I thereby informed Glenn that most of the edit points would have to be slightly altered and cheated to make the edits sound transparent and convincing.

After a couple of trial edits, Glenn and I easily got the hang of which style of an editing method to employ. As always, he instinctively knew from previous listening sessions , which edits would work and it was up to me to locate the suitable edit points to bring his ideas to fruition. It wa s in this stage that Glenn surrendered many of his choice listening preferences of symphonic music and learned to adore this new – fangled recording pick – up, which he described as “Wearing your heart on your sleeve”. He cherished the vulnerability and intima cy of the overall sound and I have to ad mit, it was not my intention to force him to alter his sonic tastes due to my innovative but unproven recording techniques.

After numerous hours of editing and making edit – volume correction notes, we arrived at t he mid point of the Idyll when both of us decided to sit back and have tea and a biscuit to listen to what we had accomplished at this stage . At the 11 – minute mark, Glenn was becoming almost childish with his exuberance and enthusiasm. He immediately stood up and pressed, “stop” on the tape machine and looked me straight in the eye and said, “I am booking another session”. And for me to not be totally bewildered and left out in the dark, I shouted “for what”. Glenn replied “I think I might release this as a recording and I need to fix a couple of places” (for tuning and rhythm inaccuracies and the occasional streetcar passing).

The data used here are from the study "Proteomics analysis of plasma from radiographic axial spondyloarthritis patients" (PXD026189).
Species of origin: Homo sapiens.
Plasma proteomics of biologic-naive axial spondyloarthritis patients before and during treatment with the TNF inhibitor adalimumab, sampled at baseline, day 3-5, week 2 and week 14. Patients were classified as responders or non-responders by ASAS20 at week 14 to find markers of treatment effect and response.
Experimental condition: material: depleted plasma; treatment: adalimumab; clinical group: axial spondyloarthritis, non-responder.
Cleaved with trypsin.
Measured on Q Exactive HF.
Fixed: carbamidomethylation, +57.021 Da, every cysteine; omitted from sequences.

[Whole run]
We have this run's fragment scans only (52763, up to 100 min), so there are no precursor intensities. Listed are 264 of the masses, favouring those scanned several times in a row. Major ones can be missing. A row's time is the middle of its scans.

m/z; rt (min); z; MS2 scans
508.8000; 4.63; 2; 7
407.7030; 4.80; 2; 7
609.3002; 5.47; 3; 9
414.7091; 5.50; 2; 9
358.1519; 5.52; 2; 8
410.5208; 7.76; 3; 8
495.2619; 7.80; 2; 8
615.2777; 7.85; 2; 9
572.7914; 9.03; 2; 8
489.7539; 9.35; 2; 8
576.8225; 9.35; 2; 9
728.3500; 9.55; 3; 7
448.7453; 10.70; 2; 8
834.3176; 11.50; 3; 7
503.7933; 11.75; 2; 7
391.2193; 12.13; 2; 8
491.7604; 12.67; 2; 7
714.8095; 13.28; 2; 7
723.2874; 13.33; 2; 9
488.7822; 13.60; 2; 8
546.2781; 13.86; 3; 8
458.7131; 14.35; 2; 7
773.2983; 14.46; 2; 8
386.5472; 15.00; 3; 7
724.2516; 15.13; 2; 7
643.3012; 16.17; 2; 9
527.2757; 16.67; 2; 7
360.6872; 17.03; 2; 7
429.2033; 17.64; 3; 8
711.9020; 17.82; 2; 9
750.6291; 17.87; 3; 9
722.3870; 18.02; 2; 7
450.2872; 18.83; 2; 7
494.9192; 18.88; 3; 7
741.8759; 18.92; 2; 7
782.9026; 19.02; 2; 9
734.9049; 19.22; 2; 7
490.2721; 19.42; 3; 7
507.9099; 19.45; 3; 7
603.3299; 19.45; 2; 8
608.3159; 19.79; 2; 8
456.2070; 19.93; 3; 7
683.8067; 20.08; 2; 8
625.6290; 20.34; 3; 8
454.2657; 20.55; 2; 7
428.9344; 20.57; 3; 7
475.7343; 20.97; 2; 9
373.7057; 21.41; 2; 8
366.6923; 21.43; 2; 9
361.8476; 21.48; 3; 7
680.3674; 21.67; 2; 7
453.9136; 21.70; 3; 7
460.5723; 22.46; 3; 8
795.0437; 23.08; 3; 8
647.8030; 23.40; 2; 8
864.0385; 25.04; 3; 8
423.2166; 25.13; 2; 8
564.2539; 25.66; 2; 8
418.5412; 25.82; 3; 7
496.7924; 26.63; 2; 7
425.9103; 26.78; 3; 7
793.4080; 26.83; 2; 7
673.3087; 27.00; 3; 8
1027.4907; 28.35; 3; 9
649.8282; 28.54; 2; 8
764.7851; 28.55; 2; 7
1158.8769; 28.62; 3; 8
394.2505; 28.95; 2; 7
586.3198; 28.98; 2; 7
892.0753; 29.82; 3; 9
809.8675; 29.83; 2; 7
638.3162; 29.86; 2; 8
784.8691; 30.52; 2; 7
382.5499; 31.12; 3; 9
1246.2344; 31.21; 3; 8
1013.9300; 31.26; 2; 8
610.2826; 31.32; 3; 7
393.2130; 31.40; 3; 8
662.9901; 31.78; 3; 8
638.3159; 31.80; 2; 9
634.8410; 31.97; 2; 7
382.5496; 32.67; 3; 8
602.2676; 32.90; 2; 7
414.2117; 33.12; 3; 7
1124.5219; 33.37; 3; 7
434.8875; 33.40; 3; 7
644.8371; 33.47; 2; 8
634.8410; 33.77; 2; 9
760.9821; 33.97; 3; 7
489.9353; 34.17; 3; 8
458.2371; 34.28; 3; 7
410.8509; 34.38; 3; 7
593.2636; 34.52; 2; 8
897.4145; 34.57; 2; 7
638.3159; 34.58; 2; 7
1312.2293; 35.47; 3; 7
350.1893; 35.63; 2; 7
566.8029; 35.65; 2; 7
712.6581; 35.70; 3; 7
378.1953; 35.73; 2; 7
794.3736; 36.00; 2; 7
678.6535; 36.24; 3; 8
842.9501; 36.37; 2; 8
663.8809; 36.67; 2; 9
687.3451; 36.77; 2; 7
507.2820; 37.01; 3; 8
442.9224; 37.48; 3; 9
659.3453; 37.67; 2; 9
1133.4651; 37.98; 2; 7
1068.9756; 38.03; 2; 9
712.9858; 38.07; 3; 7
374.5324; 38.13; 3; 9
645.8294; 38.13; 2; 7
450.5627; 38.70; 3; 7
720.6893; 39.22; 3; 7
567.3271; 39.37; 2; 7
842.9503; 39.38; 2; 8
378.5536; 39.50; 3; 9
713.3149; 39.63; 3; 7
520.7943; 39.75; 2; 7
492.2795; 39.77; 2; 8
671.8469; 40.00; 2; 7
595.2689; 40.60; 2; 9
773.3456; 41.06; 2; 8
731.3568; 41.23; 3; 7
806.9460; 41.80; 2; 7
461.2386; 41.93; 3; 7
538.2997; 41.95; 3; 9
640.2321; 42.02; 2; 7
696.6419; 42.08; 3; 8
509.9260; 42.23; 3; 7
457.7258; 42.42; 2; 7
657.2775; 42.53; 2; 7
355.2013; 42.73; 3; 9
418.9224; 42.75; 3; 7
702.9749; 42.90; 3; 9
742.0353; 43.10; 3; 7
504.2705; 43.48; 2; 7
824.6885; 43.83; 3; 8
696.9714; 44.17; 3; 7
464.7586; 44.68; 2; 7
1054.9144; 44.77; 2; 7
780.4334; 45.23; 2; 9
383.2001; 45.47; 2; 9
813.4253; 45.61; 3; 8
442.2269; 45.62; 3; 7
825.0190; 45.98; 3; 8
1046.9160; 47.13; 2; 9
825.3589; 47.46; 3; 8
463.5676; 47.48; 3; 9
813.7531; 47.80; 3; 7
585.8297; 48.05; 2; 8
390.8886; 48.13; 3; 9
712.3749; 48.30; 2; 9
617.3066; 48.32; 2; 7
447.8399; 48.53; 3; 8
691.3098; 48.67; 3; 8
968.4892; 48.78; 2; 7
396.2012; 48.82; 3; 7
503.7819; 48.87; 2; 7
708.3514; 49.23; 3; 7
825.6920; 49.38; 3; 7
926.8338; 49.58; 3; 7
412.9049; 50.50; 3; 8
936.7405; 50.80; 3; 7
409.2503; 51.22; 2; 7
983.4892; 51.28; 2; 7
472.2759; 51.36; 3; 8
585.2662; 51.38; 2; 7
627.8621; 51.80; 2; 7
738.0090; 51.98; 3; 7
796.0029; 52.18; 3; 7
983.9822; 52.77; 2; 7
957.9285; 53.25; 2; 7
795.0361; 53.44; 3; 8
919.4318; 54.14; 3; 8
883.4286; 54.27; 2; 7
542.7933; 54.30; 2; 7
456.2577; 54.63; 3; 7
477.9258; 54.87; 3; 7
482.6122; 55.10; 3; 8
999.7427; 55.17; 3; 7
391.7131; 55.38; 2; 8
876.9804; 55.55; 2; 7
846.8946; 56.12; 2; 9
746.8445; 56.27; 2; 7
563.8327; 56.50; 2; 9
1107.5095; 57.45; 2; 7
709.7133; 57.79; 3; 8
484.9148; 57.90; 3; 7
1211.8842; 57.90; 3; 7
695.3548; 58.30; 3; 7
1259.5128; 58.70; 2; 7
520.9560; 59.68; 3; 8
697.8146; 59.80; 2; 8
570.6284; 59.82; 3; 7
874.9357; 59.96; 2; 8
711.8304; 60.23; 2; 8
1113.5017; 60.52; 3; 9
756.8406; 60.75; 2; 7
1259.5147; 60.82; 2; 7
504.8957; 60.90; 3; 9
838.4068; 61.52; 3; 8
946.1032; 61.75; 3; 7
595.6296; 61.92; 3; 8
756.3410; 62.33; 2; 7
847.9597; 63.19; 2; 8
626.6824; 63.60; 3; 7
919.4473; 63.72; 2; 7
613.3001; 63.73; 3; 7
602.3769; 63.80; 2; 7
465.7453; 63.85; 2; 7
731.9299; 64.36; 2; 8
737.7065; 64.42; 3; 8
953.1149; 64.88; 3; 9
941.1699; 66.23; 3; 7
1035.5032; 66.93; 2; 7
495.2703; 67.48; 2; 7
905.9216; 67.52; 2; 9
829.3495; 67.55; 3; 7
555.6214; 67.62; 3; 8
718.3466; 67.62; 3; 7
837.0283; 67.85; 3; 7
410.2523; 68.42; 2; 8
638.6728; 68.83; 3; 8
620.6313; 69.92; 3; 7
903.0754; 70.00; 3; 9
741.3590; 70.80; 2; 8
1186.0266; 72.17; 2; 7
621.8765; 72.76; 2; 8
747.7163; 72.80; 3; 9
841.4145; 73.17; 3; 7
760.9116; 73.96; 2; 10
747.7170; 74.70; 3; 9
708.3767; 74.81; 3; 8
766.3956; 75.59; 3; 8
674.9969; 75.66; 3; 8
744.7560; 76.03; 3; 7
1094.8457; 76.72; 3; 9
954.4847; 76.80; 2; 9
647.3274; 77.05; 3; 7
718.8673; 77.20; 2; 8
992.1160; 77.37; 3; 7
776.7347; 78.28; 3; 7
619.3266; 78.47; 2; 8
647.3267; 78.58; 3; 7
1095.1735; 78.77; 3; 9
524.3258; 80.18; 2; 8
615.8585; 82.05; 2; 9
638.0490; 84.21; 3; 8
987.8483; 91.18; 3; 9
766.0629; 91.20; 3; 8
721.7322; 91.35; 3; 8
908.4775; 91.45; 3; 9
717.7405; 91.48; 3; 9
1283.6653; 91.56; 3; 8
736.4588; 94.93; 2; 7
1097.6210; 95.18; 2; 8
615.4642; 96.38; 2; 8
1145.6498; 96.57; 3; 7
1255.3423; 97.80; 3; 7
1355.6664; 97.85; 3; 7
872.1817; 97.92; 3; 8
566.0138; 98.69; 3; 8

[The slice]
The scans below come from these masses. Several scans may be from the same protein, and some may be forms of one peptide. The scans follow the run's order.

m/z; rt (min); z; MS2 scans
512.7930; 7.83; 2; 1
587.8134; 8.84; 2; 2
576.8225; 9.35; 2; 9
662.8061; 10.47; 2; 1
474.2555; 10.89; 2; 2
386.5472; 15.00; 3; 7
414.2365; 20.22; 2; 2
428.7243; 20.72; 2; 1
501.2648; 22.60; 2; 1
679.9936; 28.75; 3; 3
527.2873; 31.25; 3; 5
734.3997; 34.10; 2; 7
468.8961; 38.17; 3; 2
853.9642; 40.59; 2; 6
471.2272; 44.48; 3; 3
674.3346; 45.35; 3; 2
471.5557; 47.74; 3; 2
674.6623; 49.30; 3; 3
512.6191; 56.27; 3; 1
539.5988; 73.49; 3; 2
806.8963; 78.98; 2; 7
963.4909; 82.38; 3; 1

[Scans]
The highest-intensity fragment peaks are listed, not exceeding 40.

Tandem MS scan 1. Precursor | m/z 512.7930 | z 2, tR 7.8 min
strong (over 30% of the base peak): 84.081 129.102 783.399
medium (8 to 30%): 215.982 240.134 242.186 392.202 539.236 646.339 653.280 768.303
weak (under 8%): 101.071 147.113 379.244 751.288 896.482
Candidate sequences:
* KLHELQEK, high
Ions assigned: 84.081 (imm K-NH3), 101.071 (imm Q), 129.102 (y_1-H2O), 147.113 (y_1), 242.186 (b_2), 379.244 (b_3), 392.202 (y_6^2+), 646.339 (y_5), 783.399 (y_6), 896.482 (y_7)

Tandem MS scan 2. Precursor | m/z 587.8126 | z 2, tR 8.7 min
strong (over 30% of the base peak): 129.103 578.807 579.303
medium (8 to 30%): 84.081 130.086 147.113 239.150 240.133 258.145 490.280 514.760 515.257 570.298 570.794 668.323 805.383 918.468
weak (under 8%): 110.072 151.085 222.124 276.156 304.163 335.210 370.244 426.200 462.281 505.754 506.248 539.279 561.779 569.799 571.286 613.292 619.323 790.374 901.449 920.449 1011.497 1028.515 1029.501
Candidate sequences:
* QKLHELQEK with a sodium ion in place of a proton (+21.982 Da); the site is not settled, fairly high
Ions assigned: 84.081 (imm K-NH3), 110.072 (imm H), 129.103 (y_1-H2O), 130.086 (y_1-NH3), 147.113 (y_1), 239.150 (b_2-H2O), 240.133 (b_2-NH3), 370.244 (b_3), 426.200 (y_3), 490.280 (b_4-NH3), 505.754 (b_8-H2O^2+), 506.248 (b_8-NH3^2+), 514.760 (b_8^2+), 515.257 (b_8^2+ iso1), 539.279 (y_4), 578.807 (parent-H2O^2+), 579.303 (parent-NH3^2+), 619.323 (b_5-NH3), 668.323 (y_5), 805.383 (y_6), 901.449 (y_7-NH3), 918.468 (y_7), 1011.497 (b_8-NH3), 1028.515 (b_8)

Well my first reaction was joy for Glenn but then an insurmountable wave of anxiety overwhelmed me. Glenn and I were under the initial impression that this recording experiment was to be a one – time event and never to be released. He had no intention of making the recording accessible to the general public and also having to return at a later date to do additional recording . The mu sicians were also told this was only going to be a one – time event.

In my anxiety I informed Glenn that I had not documented any technical notes on the sound desk settings, fader levels or microphone positions. If another recording session were to occur, I would have to reset to the original recording situation settings strictly from intuition and memory. Glenn on the other hand would have to remember the tempo and dynamics from the original recording. This new recording would have to be seamlessly and pe rfectly edited into the previous ¼ inch stereo master. The odds against us were enormous, if not totally impossible. What we were about to attempt had never ever been done in the history of classical music recording. It was wishful thinking and pure lunacy , but in the typical Gould fashion he looked at me with a chuckle and said, ” Kevin, I think we can do it”. This was not the first time that I said to myself, “The Maestro is insane!”

Over the next few weeks, we continued the editing process until the Idyl l was completed fr om the first note until the decay of the last note , except with one exception. Glenn in his delightful sense of humour decided to rearrange the applause and comments at the end to d emonstrate to the musicians the tricks and the advantages of tape editing.